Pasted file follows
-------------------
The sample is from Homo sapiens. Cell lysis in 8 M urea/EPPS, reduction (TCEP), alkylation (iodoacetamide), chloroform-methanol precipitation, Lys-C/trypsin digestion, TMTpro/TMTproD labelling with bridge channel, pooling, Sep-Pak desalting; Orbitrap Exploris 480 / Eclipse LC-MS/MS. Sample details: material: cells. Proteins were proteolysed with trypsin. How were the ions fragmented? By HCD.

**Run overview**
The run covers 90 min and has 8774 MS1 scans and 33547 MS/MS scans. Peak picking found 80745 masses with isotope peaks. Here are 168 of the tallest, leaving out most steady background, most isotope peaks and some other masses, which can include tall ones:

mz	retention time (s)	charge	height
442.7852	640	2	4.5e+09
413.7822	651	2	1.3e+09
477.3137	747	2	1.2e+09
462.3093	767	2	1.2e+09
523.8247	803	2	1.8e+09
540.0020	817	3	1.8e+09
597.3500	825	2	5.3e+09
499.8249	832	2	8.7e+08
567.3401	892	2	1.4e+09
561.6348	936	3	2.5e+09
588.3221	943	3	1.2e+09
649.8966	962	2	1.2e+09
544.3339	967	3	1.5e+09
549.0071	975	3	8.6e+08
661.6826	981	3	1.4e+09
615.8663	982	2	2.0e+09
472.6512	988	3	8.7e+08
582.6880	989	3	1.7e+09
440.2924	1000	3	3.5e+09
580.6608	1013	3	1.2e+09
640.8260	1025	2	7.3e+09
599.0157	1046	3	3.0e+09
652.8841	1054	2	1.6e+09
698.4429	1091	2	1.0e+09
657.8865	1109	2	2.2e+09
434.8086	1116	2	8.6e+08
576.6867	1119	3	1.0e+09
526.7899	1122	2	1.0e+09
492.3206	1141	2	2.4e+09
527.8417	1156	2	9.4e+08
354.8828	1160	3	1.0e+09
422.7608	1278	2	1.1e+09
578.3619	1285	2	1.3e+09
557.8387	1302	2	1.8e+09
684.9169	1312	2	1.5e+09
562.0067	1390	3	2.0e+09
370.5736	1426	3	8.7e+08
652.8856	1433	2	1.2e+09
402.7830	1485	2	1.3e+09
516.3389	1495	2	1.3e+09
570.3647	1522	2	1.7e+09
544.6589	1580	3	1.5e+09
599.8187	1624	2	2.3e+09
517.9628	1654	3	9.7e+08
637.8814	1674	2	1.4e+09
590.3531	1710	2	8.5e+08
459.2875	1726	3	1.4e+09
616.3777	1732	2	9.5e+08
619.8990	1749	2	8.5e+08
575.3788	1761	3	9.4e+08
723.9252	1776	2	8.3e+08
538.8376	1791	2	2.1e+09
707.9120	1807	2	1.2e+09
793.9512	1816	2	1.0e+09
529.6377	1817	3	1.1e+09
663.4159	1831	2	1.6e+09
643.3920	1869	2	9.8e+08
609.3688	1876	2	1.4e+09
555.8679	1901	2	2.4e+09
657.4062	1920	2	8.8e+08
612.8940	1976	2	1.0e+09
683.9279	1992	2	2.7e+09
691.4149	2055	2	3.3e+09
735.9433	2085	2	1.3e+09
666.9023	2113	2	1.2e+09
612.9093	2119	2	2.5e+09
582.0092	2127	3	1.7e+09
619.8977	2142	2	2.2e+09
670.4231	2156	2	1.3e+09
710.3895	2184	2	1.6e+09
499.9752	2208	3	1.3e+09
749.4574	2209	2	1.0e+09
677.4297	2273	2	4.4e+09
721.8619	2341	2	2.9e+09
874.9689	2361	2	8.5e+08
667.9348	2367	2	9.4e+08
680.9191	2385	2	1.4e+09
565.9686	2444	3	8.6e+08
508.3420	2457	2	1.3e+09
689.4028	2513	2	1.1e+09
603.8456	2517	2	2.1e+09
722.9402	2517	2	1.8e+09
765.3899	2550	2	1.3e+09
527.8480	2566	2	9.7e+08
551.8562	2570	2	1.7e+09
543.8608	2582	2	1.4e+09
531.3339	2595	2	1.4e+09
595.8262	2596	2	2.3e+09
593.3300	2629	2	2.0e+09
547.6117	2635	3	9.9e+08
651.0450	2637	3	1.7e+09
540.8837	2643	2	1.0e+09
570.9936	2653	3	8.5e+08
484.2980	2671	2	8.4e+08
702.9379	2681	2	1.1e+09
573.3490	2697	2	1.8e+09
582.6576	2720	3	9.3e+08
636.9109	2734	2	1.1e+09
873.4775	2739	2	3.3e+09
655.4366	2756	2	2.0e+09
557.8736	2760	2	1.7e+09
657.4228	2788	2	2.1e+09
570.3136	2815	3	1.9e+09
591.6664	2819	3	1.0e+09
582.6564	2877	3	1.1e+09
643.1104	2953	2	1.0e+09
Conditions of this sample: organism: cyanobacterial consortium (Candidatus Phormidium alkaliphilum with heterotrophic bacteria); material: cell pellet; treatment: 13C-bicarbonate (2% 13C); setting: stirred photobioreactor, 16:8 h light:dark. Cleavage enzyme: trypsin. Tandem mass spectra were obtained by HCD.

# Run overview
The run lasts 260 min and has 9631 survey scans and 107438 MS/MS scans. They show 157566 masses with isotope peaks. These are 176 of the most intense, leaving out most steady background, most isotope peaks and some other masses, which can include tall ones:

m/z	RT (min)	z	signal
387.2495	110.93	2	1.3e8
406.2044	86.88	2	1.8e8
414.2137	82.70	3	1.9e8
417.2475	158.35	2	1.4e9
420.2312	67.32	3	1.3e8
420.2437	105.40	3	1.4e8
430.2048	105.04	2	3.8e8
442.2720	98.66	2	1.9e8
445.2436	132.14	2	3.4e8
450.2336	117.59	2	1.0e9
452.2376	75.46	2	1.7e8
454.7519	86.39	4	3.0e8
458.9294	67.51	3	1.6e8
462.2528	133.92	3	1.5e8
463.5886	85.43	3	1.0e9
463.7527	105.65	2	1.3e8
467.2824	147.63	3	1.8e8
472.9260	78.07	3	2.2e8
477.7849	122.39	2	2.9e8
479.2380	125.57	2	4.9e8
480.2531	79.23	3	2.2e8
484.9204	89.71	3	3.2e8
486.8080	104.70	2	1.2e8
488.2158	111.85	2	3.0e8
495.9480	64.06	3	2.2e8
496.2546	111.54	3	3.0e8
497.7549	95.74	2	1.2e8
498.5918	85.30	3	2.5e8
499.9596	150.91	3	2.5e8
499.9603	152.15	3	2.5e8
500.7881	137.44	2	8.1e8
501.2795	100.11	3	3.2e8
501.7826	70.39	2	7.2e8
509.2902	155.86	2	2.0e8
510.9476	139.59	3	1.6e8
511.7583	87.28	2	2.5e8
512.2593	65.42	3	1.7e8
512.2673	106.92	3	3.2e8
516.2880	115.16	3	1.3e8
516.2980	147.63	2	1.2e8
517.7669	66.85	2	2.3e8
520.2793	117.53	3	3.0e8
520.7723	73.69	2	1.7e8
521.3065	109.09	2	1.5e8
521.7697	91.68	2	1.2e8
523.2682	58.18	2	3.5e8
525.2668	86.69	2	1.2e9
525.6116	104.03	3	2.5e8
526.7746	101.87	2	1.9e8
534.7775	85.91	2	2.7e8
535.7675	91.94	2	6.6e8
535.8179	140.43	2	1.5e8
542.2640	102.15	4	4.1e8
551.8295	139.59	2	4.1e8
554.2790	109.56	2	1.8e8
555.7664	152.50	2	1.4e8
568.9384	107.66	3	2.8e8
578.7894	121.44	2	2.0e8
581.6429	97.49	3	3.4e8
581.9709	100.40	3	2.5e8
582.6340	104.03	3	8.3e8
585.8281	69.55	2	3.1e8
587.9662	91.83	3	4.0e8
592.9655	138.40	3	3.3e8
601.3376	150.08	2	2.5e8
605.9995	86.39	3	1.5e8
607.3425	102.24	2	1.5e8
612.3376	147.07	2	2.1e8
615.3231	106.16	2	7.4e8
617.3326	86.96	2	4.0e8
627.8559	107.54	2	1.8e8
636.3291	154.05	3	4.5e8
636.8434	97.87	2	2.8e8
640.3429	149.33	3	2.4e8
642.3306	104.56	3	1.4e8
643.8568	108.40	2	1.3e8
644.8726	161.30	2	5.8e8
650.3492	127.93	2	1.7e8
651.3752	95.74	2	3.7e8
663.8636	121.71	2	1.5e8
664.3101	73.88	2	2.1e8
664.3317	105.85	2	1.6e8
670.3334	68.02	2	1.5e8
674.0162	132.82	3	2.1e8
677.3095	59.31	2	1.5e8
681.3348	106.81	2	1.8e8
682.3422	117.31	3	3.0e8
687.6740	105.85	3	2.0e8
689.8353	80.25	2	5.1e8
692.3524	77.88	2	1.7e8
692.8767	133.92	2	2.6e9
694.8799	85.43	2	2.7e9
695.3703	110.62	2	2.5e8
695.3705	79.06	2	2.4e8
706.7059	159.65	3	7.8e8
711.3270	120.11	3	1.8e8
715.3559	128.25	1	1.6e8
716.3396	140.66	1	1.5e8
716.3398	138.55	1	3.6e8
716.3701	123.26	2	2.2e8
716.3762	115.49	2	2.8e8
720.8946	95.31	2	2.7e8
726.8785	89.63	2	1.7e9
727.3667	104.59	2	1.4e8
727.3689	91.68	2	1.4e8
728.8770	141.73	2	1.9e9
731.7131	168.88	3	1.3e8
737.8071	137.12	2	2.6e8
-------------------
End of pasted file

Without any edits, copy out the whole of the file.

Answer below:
The sample is from Homo sapiens. Cell lysis in 8 M urea/EPPS, reduction (TCEP), alkylation (iodoacetamide), chloroform-methanol precipitation, Lys-C/trypsin digestion, TMTpro/TMTproD labelling with bridge channel, pooling, Sep-Pak desalting; Orbitrap Exploris 480 / Eclipse LC-MS/MS. Sample details: material: cells. Proteins were proteolysed with trypsin. How were the ions fragmented? By HCD.

**Run overview**
The run covers 90 min and has 8774 MS1 scans and 33547 MS/MS scans. Peak picking found 80745 masses with isotope peaks. Here are 168 of the tallest, leaving out most steady background, most isotope peaks and some other masses, which can include tall ones:

mz	retention time (s)	charge	height
442.7852	640	2	4.5e+09
413.7822	651	2	1.3e+09
477.3137	747	2	1.2e+09
462.3093	767	2	1.2e+09
523.8247	803	2	1.8e+09
540.0020	817	3	1.8e+09
597.3500	825	2	5.3e+09
499.8249	832	2	8.7e+08
567.3401	892	2	1.4e+09
561.6348	936	3	2.5e+09
588.3221	943	3	1.2e+09
649.8966	962	2	1.2e+09
544.3339	967	3	1.5e+09
549.0071	975	3	8.6e+08
661.6826	981	3	1.4e+09
615.8663	982	2	2.0e+09
472.6512	988	3	8.7e+08
582.6880	989	3	1.7e+09
440.2924	1000	3	3.5e+09
580.6608	1013	3	1.2e+09
640.8260	1025	2	7.3e+09
599.0157	1046	3	3.0e+09
652.8841	1054	2	1.6e+09
698.4429	1091	2	1.0e+09
657.8865	1109	2	2.2e+09
434.8086	1116	2	8.6e+08
576.6867	1119	3	1.0e+09
526.7899	1122	2	1.0e+09
492.3206	1141	2	2.4e+09
527.8417	1156	2	9.4e+08
354.8828	1160	3	1.0e+09
422.7608	1278	2	1.1e+09
578.3619	1285	2	1.3e+09
557.8387	1302	2	1.8e+09
684.9169	1312	2	1.5e+09
562.0067	1390	3	2.0e+09
370.5736	1426	3	8.7e+08
652.8856	1433	2	1.2e+09
402.7830	1485	2	1.3e+09
516.3389	1495	2	1.3e+09
570.3647	1522	2	1.7e+09
544.6589	1580	3	1.5e+09
599.8187	1624	2	2.3e+09
517.9628	1654	3	9.7e+08
637.8814	1674	2	1.4e+09
590.3531	1710	2	8.5e+08
459.2875	1726	3	1.4e+09
616.3777	1732	2	9.5e+08
619.8990	1749	2	8.5e+08
575.3788	1761	3	9.4e+08
723.9252	1776	2	8.3e+08
538.8376	1791	2	2.1e+09
707.9120	1807	2	1.2e+09
793.9512	1816	2	1.0e+09
529.6377	1817	3	1.1e+09
663.4159	1831	2	1.6e+09
643.3920	1869	2	9.8e+08
609.3688	1876	2	1.4e+09
555.8679	1901	2	2.4e+09
657.4062	1920	2	8.8e+08
612.8940	1976	2	1.0e+09
683.9279	1992	2	2.7e+09
691.4149	2055	2	3.3e+09
735.9433	2085	2	1.3e+09
666.9023	2113	2	1.2e+09
612.9093	2119	2	2.5e+09
582.0092	2127	3	1.7e+09
619.8977	2142	2	2.2e+09
670.4231	2156	2	1.3e+09
710.3895	2184	2	1.6e+09
499.9752	2208	3	1.3e+09
749.4574	2209	2	1.0e+09
677.4297	2273	2	4.4e+09
721.8619	2341	2	2.9e+09
874.9689	2361	2	8.5e+08
667.9348	2367	2	9.4e+08
680.9191	2385	2	1.4e+09
565.9686	2444	3	8.6e+08
508.3420	2457	2	1.3e+09
689.4028	2513	2	1.1e+09
603.8456	2517	2	2.1e+09
722.9402	2517	2	1.8e+09
765.3899	2550	2	1.3e+09
527.8480	2566	2	9.7e+08
551.8562	2570	2	1.7e+09
543.8608	2582	2	1.4e+09
531.3339	2595	2	1.4e+09
595.8262	2596	2	2.3e+09
593.3300	2629	2	2.0e+09
547.6117	2635	3	9.9e+08
651.0450	2637	3	1.7e+09
540.8837	2643	2	1.0e+09
570.9936	2653	3	8.5e+08
484.2980	2671	2	8.4e+08
702.9379	2681	2	1.1e+09
573.3490	2697	2	1.8e+09
582.6576	2720	3	9.3e+08
636.9109	2734	2	1.1e+09
873.4775	2739	2	3.3e+09
655.4366	2756	2	2.0e+09
557.8736	2760	2	1.7e+09
657.4228	2788	2	2.1e+09
570.3136	2815	3	1.9e+09
591.6664	2819	3	1.0e+09
582.6564	2877	3	1.1e+09
643.1104	2953	2	1.0e+09
Conditions of this sample: organism: cyanobacterial consortium (Candidatus Phormidium alkaliphilum with heterotrophic bacteria); material: cell pellet; treatment: 13C-bicarbonate (2% 13C); setting: stirred photobioreactor, 16:8 h light:dark. Cleavage enzyme: trypsin. Tandem mass spectra were obtained by HCD.

# Run overview
The run lasts 260 min and has 9631 survey scans and 107438 MS/MS scans. They show 157566 masses with isotope peaks. These are 176 of the most intense, leaving out most steady background, most isotope peaks and some other masses, which can include tall ones:

m/z	RT (min)	z	signal
387.2495	110.93	2	1.3e8
406.2044	86.88	2	1.8e8
414.2137	82.70	3	1.9e8
417.2475	158.35	2	1.4e9
420.2312	67.32	3	1.3e8
420.2437	105.40	3	1.4e8
430.2048	105.04	2	3.8e8
442.2720	98.66	2	1.9e8
445.2436	132.14	2	3.4e8
450.2336	117.59	2	1.0e9
452.2376	75.46	2	1.7e8
454.7519	86.39	4	3.0e8
458.9294	67.51	3	1.6e8
462.2528	133.92	3	1.5e8
463.5886	85.43	3	1.0e9
463.7527	105.65	2	1.3e8
467.2824	147.63	3	1.8e8
472.9260	78.07	3	2.2e8
477.7849	122.39	2	2.9e8
479.2380	125.57	2	4.9e8
480.2531	79.23	3	2.2e8
484.9204	89.71	3	3.2e8
486.8080	104.70	2	1.2e8
488.2158	111.85	2	3.0e8
495.9480	64.06	3	2.2e8
496.2546	111.54	3	3.0e8
497.7549	95.74	2	1.2e8
498.5918	85.30	3	2.5e8
499.9596	150.91	3	2.5e8
499.9603	152.15	3	2.5e8
500.7881	137.44	2	8.1e8
501.2795	100.11	3	3.2e8
501.7826	70.39	2	7.2e8
509.2902	155.86	2	2.0e8
510.9476	139.59	3	1.6e8
511.7583	87.28	2	2.5e8
512.2593	65.42	3	1.7e8
512.2673	106.92	3	3.2e8
516.2880	115.16	3	1.3e8
516.2980	147.63	2	1.2e8
517.7669	66.85	2	2.3e8
520.2793	117.53	3	3.0e8
520.7723	73.69	2	1.7e8
521.3065	109.09	2	1.5e8
521.7697	91.68	2	1.2e8
523.2682	58.18	2	3.5e8
525.2668	86.69	2	1.2e9
525.6116	104.03	3	2.5e8
526.7746	101.87	2	1.9e8
534.7775	85.91	2	2.7e8
535.7675	91.94	2	6.6e8
535.8179	140.43	2	1.5e8
542.2640	102.15	4	4.1e8
551.8295	139.59	2	4.1e8
554.2790	109.56	2	1.8e8
555.7664	152.50	2	1.4e8
568.9384	107.66	3	2.8e8
578.7894	121.44	2	2.0e8
581.6429	97.49	3	3.4e8
581.9709	100.40	3	2.5e8
582.6340	104.03	3	8.3e8
585.8281	69.55	2	3.1e8
587.9662	91.83	3	4.0e8
592.9655	138.40	3	3.3e8
601.3376	150.08	2	2.5e8
605.9995	86.39	3	1.5e8
607.3425	102.24	2	1.5e8
612.3376	147.07	2	2.1e8
615.3231	106.16	2	7.4e8
617.3326	86.96	2	4.0e8
627.8559	107.54	2	1.8e8
636.3291	154.05	3	4.5e8
636.8434	97.87	2	2.8e8
640.3429	149.33	3	2.4e8
642.3306	104.56	3	1.4e8
643.8568	108.40	2	1.3e8
644.8726	161.30	2	5.8e8
650.3492	127.93	2	1.7e8
651.3752	95.74	2	3.7e8
663.8636	121.71	2	1.5e8
664.3101	73.88	2	2.1e8
664.3317	105.85	2	1.6e8
670.3334	68.02	2	1.5e8
674.0162	132.82	3	2.1e8
677.3095	59.31	2	1.5e8
681.3348	106.81	2	1.8e8
682.3422	117.31	3	3.0e8
687.6740	105.85	3	2.0e8
689.8353	80.25	2	5.1e8
692.3524	77.88	2	1.7e8
692.8767	133.92	2	2.6e9
694.8799	85.43	2	2.7e9
695.3703	110.62	2	2.5e8
695.3705	79.06	2	2.4e8
706.7059	159.65	3	7.8e8
711.3270	120.11	3	1.8e8
715.3559	128.25	1	1.6e8
716.3396	140.66	1	1.5e8
716.3398	138.55	1	3.6e8
716.3701	123.26	2	2.2e8
716.3762	115.49	2	2.8e8
720.8946	95.31	2	2.7e8
726.8785	89.63	2	1.7e9
727.3667	104.59	2	1.4e8
727.3689	91.68	2	1.4e8
728.8770	141.73	2	1.9e9
731.7131	168.88	3	1.3e8
737.8071	137.12	2	2.6e8